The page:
Dada jaan sat with his eyes closed, trying to reimagine the chaos that he once sat amidst.
Moments passed. His heavy breathing appeared to have calmed down. He sat in a state of serenity. He opened his eyes and began again.
“I held your father in my arms, your uncle and grandmother walked alongside. We had started our journey at dusk, and walked nonstop till we were a few miles away from the supposed bus stop. We were tired and our rations had run out. Your father was still too little, and constantly complained on that trip. We decided to rest at a nearby hut that ran for the truckers and bus drivers.
The clouds above us rumbled loudly and a downpour began unexpectedly.
It rained heavily for hours. It was quite dark, with some light peeking through thick grey clouds along the horizon. The bus was supposed to leave by dawn and we still had at least an hour of travel left. Your father had napped on my shoulders and your uncle swayed along, sleep deprived. It was a rash decision I had to make, which your grandmother was not in favour of. We began walking towards the bus stop again, drenched in the hopes of a better life for our sons.
Had I known then what I know, I would have turned back. But I didn’t.
We reached the bus stop at the crack of dawn. Almost half a dozen other families stood waiting for this transport and we stood along in the queue. I held your uncle’s hand as your father lay asleep on my shoulders and your grandmother stood close behind keeping your uncle in check.
I started talking to a man that led his family to safety at the brink of being slaughtered. He said that the mob had heard of this station and might come for it later. That worried us, as it should have, and waiting for the vehicle became that much more unpleasant.
Almost half an hour had passed, and the light behind the darkened clouds had illuminated the day. Most people thought that the bus would most likely not come, and that we were up for bait, helpless and open. Your grandmother was of the few that remained hopeful, bringing a sense of peace to my soul.
It was a short time that felt like an eternity when the bus came to our rescue. Like a dot in the distance, the bus grew into its size and was before us in minutes. We stood at the end of the line, relaxed and joyous that finally the torments of the world, as we knew it, would end. The first two families had just boarded the bus when he heard it.
We heard the gunshots before we saw them trail. They came in jeeps and cars, carrying military sized weapons and drunk on their own insanity. Similar to the bus, they appeared as dots that slowly came into their own as the miles between us lessened. The two families before us panicked and started delaying their own boarding on the bus. I ordered the kids to not let go of our hands while I pushed for us and made way for the gate. I could hear the roar of their reckless engines and I shoved the bystanders out of the way. When I pushed my way to the front I had your uncle’s hand in mine and I urged him inside the vehicle.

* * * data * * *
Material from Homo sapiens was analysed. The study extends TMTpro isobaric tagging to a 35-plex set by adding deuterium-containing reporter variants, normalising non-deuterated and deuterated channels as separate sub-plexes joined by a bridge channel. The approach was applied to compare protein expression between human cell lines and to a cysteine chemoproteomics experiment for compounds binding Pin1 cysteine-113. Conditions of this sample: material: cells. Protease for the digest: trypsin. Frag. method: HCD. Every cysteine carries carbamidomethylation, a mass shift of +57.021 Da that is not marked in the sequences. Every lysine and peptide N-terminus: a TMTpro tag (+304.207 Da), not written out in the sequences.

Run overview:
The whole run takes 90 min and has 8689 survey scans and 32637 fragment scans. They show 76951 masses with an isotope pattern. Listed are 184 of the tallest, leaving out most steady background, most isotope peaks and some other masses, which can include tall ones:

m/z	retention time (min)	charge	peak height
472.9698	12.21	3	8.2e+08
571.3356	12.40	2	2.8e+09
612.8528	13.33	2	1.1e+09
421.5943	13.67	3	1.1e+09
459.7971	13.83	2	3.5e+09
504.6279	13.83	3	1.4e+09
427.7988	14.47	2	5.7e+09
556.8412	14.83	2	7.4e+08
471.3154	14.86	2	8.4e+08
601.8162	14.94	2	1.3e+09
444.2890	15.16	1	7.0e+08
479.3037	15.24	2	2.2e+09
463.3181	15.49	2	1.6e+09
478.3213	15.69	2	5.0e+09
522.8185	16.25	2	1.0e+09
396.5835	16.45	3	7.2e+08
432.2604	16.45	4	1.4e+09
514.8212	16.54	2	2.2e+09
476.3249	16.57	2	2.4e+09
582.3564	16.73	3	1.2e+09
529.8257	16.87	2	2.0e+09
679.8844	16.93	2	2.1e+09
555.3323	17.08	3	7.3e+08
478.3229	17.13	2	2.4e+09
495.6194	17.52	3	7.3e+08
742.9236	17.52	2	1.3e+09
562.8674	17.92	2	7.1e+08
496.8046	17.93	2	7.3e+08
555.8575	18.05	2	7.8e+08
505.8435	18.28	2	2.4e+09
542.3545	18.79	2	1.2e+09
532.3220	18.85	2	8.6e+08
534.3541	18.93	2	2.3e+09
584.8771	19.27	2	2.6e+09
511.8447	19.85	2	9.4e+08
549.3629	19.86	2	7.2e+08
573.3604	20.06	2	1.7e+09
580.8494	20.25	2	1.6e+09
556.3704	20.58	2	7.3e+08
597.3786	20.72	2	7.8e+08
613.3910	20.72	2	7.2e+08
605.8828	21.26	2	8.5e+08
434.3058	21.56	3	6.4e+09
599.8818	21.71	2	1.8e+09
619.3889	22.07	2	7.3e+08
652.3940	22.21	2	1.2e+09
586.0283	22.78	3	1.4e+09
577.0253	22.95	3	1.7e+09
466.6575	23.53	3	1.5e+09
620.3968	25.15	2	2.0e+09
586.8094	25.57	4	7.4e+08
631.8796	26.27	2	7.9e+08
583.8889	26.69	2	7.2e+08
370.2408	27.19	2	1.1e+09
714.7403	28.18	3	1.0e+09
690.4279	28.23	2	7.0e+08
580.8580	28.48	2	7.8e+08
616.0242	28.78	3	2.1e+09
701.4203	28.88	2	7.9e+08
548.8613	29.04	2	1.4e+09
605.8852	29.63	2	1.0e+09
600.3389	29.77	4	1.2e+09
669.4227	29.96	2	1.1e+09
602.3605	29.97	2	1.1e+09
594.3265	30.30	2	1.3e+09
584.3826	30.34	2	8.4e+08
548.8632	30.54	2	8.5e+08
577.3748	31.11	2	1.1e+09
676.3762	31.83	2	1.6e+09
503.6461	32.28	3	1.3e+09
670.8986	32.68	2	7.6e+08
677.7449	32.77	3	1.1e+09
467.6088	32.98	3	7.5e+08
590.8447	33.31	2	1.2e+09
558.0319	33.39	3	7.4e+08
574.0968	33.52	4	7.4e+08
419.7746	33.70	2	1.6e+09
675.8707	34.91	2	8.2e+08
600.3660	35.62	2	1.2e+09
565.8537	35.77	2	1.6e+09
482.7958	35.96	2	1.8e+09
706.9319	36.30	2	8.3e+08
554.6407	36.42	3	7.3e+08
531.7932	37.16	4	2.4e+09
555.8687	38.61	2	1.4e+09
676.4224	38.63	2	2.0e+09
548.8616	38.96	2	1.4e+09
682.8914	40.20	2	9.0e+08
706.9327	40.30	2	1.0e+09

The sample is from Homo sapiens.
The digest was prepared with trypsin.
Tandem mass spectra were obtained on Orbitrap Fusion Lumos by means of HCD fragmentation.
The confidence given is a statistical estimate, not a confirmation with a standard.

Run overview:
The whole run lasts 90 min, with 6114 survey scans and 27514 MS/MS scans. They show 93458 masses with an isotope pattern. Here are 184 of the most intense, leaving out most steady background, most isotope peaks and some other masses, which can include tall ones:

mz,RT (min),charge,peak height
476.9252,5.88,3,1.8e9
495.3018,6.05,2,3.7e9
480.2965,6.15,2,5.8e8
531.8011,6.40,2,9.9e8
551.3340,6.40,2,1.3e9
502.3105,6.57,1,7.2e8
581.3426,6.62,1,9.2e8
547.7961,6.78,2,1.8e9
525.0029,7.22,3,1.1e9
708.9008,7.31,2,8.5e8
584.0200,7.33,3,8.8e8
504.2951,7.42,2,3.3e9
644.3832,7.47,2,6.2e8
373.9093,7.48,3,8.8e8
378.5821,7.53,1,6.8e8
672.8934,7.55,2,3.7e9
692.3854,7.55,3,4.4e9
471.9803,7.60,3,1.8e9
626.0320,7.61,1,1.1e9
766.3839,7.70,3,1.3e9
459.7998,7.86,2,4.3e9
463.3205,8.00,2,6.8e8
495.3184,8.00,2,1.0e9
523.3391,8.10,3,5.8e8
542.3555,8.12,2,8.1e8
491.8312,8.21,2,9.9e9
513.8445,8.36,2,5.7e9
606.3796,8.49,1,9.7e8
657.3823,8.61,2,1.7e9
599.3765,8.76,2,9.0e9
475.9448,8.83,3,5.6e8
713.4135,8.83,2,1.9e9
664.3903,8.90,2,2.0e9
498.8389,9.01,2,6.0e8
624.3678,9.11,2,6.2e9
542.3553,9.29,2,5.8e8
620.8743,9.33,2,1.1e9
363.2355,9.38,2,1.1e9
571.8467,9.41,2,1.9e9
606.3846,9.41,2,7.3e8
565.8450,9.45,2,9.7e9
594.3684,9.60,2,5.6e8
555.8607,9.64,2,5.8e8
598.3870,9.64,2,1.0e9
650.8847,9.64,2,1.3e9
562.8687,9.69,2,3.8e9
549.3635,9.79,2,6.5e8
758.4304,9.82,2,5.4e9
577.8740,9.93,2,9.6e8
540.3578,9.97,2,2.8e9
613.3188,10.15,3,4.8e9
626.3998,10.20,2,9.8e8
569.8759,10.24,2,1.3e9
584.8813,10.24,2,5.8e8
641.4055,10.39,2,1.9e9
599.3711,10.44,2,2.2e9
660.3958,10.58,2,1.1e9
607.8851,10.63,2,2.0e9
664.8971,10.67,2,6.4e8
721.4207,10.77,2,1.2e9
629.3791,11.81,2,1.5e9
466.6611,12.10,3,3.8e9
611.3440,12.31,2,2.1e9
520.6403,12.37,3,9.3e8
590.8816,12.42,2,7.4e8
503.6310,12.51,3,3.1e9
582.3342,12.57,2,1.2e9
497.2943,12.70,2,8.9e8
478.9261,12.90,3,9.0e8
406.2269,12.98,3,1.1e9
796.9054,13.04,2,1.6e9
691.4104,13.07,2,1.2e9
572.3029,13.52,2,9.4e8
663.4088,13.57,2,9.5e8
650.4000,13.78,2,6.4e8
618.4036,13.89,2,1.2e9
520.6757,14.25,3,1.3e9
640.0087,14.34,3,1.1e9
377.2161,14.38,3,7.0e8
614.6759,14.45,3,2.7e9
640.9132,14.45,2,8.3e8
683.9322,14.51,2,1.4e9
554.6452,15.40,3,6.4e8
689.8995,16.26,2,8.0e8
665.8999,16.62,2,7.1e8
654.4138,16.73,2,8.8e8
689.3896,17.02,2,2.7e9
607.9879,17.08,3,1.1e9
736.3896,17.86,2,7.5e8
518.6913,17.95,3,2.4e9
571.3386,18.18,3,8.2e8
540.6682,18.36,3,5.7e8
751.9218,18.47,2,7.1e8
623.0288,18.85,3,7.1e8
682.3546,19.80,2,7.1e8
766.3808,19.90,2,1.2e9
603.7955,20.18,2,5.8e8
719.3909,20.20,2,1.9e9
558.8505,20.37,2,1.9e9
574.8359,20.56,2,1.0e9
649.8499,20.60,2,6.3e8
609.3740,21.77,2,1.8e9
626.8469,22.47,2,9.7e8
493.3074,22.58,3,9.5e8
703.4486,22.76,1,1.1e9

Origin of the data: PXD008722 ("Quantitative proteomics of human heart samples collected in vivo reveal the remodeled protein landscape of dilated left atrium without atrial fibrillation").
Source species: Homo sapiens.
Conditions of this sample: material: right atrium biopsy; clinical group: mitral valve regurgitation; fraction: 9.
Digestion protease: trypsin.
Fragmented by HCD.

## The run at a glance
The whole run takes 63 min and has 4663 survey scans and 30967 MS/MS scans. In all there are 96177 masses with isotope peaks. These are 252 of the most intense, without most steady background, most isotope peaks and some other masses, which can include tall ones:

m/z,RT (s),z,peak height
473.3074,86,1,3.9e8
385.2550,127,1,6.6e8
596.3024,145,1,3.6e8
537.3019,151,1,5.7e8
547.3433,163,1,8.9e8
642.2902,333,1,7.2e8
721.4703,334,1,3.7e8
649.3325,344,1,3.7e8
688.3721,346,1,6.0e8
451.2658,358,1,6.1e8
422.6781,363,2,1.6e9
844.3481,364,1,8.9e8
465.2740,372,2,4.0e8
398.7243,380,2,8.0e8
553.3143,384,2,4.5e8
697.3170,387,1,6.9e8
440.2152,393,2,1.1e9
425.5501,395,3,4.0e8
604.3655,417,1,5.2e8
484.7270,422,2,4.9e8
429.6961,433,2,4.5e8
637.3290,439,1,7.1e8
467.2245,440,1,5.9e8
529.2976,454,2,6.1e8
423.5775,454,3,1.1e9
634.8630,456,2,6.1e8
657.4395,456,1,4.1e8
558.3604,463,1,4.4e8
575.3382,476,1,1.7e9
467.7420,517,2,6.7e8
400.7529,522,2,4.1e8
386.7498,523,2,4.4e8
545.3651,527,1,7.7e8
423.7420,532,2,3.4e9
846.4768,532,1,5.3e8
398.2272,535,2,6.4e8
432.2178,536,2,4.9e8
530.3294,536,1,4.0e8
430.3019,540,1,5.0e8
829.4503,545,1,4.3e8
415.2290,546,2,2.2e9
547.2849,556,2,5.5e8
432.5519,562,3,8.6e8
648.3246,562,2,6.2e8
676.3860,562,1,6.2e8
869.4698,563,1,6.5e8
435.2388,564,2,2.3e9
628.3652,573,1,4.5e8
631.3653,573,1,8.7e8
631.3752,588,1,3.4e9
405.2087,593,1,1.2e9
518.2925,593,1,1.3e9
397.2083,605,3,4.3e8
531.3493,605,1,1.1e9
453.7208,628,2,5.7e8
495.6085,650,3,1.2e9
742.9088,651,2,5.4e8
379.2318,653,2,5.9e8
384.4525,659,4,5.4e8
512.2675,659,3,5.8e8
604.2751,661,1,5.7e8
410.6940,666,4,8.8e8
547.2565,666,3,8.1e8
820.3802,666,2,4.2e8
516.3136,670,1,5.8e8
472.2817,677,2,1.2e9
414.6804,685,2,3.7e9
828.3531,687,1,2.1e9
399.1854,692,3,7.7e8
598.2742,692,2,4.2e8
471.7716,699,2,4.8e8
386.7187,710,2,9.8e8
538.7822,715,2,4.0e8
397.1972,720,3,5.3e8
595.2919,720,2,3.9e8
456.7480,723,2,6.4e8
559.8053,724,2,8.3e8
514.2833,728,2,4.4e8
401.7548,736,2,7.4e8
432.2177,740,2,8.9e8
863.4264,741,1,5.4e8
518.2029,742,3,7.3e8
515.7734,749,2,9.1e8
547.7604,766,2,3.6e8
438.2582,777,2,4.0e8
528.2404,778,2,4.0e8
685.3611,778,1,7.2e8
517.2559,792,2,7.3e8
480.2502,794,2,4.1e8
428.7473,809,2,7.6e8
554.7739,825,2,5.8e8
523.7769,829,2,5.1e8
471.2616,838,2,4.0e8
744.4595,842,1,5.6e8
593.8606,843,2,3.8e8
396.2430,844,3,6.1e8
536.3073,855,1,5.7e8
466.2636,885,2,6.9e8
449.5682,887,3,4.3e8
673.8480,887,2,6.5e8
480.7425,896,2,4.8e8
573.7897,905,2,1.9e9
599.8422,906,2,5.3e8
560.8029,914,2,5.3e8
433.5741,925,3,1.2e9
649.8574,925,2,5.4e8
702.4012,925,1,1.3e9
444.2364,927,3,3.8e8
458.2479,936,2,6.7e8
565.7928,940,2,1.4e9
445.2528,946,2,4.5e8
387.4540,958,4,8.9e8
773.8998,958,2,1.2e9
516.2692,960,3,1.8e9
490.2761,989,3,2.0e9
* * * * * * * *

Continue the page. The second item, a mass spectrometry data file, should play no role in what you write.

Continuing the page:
Your father had woken up from the gunfire and he had his arms wrapped around my neck like a snake. I tried to let go of it but he would not budge. All along the way, the sounds of the engines grew louder. I screamed at him to let go but he wouldn’t listen. The cars were now at a stone-throwing distance. The sharp shooters on board, their deadly caravan started taking aim. The sounds of deafening gunfire dulled my loud scold to your father. Among the chaos of the assault, I had no idea I had let go of your grandmother’s hand.”
He squinted his eyes to hold back his tears. I sat at the edge of my seat because I knew where the story was about to lead. Somehow, someway, I wanted it to stop there.
“Your father screamed first before I turned to see the horrors myself. Bodies dropped like dead flies, one on top of the other. Amongst them lay your grandmother; bloody and half alive. Before I could register what had happened, the bus moved and in the rush of the moment, I jumped in with your father still in my arms.”
Dada jaan remained quiet for a long time, sinking into the silence of the room. I felt a tear trickling from the corner of my eye and I wiped it off before he could see it.
“I think your father has never forgiven me for that,” he said. “What it must be like to see your own mother like that for the last time.”
He shook his head. I sat there silently, unable to express anything. My grandfather was a hero. My grandmother was a hero. They had raised gladiators and I was unaware. I was born in a family of surviving warriors and it took me a minute to take that all in.
“You know, this world is cruel and unfair as I learned, but somehow, there is solace in our pains. I am here before you, not even half the man I was in 1971, but I am stronger. My will to live and to catch that last, extra breath has stayed stagnant in me. But even I know my time is near,” he smiled at me, “I will meet her once again won’t I?”
He did not wait for me to respond. Looking down, he grabbed my hand and held it in his. His skin was pale and his veins were so prominent, I could count them all if he let me.
Dada jaan died on a Friday morning, soundless and in his sleep. There is something to be said about a man with a will to survive. For I knew after that dreadful morning, in all walks of his life, whenever he turned around he saw his wife, my grandmother. She did not lie defenceless, owing to her untimely death, but smiling brightly through her teeth, patiently waiting for them to be reunited.
The views expressed by the writer and the reader comments do not necessarily reflect the views and policies of The Express Tribune.